Juho Lee’s thesis work was inspired by the conversation that he had with his close friend about depression and suicidal feelings in South Korea during the summer of 2017. He recalls, “It seemed like a very serious issue, and I didn’t know what my friend was going through until he shared his suicide ideation. Even though he said he is okay now and laughed it off when he told me, I didn’t know how to respond.” This experience made Juho realize that perhaps Korean men are unable to reach out for help when they really need it. As someone who spent his youth in South Korea, Juho also recognized that he never learned how to discuss the topic of suicide with anyone. This insight inspired his master’s thesis Cast Away: Designs for Socially Isolated Korean Men Contemplating Suicide. Juho’s thesis explores design interventions for socially-isolated Korean men who have contemplated or are experiencing suicidal thoughts. Juho proposes a medium for Korean men to open up about their thoughts and feelings, and to reach out to others by encouraging subtle interactions or creating conversations in their daily lives.
As part of his research process, Juho spoke to subject matter experts as well as people who had contemplated suicide, discovering a wealth of knowledge around this topic. According to a Korean consultant Hansoo Kim, “Suicide is a choice. But we should help prevent it from becoming an irrational choice.” As Juho began his thesis, this statement strongly resonated with him. Juho wanted to be clear that he was not going to try to convince people that suicide is a choice. Instead, his focus was to identify possible design interventions that could nudge people to open up emotionally and to increase their self-awareness through interactions with others. By investigating the causes of suicide relevant in the context of Korean culture, he primarily focused on the feelings of social isolation and the social structures that lead to the inability of reaching out for help. Based on his research, Juho suggests a theory of change: “To provide small changes,” he argues, “my interventions work as as a bridge so that Korean men can bring different stakeholders together to think about these issues as a group, and not by oneself. So, their behaviors can be changed by a small nudge.”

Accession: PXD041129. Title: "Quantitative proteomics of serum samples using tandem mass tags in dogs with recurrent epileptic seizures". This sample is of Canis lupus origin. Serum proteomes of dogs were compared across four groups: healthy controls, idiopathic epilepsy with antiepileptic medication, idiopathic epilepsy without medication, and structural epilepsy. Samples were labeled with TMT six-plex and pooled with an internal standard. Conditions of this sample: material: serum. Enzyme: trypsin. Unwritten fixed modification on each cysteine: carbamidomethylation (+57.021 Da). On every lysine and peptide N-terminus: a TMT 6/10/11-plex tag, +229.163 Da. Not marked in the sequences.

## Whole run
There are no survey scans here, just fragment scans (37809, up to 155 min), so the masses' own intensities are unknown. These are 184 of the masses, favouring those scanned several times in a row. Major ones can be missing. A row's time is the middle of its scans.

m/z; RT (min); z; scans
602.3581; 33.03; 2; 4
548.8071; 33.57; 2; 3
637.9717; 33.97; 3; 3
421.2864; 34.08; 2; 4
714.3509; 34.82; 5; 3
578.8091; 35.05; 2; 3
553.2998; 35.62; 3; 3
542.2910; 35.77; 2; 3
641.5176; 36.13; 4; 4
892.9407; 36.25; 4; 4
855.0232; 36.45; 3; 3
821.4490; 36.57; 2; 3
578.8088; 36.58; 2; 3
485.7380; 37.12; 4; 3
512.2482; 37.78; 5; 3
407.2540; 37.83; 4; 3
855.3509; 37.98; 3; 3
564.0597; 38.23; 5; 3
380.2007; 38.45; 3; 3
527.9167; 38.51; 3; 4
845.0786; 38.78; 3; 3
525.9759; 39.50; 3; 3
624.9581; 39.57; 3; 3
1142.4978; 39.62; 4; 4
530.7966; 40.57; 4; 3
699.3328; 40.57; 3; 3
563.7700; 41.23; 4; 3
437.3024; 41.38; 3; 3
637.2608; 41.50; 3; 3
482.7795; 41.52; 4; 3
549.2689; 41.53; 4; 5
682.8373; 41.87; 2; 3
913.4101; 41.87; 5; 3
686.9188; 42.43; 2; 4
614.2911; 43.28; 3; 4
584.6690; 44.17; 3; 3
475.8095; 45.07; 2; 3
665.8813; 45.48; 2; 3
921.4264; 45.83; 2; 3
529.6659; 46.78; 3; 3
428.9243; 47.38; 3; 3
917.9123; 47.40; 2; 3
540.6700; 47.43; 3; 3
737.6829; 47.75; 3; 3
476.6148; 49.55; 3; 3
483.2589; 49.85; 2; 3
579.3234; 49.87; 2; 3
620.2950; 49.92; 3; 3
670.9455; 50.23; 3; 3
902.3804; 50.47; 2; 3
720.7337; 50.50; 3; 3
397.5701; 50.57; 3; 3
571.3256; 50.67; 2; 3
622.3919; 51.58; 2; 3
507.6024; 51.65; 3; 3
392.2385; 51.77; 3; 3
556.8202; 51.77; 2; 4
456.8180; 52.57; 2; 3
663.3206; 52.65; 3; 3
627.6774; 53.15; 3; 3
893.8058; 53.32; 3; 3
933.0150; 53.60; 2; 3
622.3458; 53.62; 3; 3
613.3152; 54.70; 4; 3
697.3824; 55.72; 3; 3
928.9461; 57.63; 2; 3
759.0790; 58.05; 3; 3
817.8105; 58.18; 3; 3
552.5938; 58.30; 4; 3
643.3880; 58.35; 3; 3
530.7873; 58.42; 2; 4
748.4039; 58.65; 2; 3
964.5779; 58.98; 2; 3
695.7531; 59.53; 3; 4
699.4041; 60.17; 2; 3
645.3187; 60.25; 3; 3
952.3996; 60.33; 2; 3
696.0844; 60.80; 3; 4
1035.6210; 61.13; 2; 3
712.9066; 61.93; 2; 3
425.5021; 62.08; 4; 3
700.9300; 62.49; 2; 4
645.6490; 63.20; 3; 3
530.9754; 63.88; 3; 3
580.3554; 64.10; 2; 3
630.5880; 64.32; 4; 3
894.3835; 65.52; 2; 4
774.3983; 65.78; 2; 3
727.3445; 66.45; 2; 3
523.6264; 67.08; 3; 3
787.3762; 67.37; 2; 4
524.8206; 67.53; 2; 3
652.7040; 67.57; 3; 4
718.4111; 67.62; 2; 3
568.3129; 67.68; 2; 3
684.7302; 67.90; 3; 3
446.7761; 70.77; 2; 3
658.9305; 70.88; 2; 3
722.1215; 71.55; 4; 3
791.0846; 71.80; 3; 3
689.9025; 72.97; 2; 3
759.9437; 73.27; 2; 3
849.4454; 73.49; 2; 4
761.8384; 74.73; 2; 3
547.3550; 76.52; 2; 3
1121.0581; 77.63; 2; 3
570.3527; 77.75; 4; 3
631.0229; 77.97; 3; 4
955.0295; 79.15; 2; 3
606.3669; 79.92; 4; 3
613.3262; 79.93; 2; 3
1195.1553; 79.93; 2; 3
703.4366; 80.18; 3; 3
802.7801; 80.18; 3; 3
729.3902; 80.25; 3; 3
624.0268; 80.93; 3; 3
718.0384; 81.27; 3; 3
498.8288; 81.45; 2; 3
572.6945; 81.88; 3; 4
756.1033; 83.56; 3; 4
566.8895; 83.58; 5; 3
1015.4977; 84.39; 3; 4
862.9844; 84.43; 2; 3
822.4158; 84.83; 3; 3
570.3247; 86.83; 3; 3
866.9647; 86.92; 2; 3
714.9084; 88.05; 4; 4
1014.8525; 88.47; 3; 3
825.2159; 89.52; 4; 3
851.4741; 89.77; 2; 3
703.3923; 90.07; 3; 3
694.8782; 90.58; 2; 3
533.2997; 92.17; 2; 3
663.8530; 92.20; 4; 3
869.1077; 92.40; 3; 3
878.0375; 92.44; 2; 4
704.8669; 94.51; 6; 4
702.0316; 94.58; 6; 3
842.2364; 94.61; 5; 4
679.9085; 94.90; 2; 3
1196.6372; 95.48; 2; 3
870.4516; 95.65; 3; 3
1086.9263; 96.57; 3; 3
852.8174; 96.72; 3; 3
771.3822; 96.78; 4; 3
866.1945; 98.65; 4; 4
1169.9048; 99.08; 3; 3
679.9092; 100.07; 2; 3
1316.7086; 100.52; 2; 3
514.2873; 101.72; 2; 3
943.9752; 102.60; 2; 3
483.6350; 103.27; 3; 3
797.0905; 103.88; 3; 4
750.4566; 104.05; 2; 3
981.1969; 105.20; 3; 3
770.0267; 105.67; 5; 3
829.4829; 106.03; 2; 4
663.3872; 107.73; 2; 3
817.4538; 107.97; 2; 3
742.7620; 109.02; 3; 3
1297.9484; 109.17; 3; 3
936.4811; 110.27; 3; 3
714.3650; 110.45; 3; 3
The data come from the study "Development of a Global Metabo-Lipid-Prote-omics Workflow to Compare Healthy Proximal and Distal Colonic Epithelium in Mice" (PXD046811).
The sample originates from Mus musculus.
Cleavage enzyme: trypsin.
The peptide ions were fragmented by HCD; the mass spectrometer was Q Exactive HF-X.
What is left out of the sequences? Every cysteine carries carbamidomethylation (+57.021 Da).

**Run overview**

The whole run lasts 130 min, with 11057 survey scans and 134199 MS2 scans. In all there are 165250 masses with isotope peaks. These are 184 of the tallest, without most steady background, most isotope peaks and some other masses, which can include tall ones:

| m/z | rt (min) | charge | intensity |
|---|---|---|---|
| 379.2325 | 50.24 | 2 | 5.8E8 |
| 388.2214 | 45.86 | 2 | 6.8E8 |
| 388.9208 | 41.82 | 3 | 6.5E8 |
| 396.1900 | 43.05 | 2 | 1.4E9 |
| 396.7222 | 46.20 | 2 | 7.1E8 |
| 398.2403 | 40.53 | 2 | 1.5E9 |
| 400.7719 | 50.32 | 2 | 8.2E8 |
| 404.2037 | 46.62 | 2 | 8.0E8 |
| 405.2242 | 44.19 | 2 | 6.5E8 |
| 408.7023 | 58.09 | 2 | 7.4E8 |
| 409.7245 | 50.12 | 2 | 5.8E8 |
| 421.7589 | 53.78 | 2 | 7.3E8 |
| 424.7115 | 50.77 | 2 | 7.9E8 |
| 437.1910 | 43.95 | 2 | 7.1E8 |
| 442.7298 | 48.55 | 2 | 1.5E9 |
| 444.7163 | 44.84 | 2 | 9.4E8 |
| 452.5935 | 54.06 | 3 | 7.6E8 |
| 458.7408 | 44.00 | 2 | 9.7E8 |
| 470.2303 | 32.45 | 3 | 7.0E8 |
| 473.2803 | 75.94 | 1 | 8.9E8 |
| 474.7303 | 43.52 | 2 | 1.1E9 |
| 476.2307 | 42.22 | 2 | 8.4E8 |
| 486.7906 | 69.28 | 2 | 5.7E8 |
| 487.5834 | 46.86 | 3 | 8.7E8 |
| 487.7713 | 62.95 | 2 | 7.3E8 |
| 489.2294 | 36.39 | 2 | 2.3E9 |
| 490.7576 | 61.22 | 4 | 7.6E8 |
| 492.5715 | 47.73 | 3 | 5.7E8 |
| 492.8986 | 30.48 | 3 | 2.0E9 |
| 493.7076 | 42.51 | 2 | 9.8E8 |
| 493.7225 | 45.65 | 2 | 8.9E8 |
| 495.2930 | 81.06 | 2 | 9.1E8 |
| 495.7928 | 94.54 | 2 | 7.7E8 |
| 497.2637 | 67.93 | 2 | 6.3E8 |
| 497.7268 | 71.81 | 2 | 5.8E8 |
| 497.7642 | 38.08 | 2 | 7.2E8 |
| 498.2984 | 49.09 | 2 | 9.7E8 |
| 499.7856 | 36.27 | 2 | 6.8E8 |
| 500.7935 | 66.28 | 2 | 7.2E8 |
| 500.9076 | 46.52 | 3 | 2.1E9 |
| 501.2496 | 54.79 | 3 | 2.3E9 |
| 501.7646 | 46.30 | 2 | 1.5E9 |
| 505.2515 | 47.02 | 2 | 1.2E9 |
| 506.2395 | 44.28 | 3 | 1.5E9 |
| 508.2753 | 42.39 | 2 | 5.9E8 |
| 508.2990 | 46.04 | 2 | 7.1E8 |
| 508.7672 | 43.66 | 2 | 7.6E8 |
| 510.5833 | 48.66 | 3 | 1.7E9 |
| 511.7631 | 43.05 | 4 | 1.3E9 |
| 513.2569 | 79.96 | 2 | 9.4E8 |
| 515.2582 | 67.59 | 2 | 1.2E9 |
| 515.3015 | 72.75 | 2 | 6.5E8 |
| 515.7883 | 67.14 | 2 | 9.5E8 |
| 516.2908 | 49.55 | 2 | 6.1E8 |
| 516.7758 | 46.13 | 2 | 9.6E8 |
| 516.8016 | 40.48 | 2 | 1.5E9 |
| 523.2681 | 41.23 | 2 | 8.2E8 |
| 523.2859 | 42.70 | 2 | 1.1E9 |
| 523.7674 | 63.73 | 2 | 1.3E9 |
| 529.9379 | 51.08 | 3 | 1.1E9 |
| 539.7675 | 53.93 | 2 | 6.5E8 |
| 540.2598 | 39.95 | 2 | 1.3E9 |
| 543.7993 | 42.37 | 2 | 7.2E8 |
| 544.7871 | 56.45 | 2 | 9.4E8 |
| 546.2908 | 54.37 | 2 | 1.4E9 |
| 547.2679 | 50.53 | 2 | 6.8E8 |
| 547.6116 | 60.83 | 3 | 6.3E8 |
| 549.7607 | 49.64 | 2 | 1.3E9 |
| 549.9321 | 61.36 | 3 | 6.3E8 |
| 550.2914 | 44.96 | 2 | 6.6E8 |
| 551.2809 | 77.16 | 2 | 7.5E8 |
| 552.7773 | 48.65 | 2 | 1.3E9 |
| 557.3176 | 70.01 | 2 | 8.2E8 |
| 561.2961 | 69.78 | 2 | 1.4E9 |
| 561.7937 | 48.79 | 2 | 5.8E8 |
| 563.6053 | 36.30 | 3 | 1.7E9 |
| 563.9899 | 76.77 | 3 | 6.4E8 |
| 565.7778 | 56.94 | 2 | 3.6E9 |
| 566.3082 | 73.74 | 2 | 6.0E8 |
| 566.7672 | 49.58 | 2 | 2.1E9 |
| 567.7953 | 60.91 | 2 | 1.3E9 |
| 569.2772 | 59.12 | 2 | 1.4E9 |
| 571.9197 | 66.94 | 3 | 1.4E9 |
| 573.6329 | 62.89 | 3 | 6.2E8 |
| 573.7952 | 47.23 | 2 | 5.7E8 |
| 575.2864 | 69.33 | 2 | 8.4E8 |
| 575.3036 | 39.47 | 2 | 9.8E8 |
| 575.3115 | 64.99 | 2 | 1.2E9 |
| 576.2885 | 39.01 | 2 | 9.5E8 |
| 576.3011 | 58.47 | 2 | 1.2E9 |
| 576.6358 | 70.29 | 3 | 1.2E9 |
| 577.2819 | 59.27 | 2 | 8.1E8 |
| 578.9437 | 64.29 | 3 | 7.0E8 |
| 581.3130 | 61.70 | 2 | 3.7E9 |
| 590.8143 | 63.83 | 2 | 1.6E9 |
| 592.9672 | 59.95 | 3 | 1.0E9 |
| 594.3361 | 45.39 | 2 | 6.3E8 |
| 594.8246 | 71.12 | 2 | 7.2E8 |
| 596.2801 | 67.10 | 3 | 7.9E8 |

By taking a human-centered approach, Juho believes designers can promote both early detection of feelings of social isolation as well as connections for socially-isolated Korean men by reimagining current points of interaction and utilizing existing ideas and technologies. To that end, he takes a holistic view of the topic through a variety of design lenses and creates a wide variety of interventions from individual interactions to community level engagement.
Yaja is a collaborative rocking chair that is designed to erode our existing social barriers. This community chair brings two people together and turns a possibly awkward and embarrassing moment into a delightful one.
Hikkikoma is a giftable, monthly subscription service providing tickets for local social events to nudge Hikikomori—a Japanese word for reclusive adolescents and adults—out of their comfort zone by providing them with a reason to step outside and participate in social interactions.
The Broken Heart Saju Club
The Broken Heart Saju Club is a confession booth interaction that twists the widely-accepted fortune-telling tradition and creates a safe space for Korean men to open up, be vulnerable, and share their stories. To circumvent the taboo of discussing one’s emotions, the Saju Club is likened to a Korean traditional fortune-telling experience.
Writenow is an app that allows users to write about their emotions and thoughts on a given topic in a simple, non-distracting user interface on a daily basis. It helps one understand their emotions by analyzing the tone and diction of their journal entries, and evaluates their actual state of being—rather than their perceived mood.
InBetween is a service that connects people who have lost a loved one to suicide with those who are currently contemplating it, and also connects them with existing suicide hotlines like the National Suicide Prevention Lifeline.
To learn more about Juho Lee’s work, take a look at his projects in more detail on www.juholee.com. To contact him about work opportunities, or to simply congratulate him on a job well done, send a note to firstname.lastname@example.org.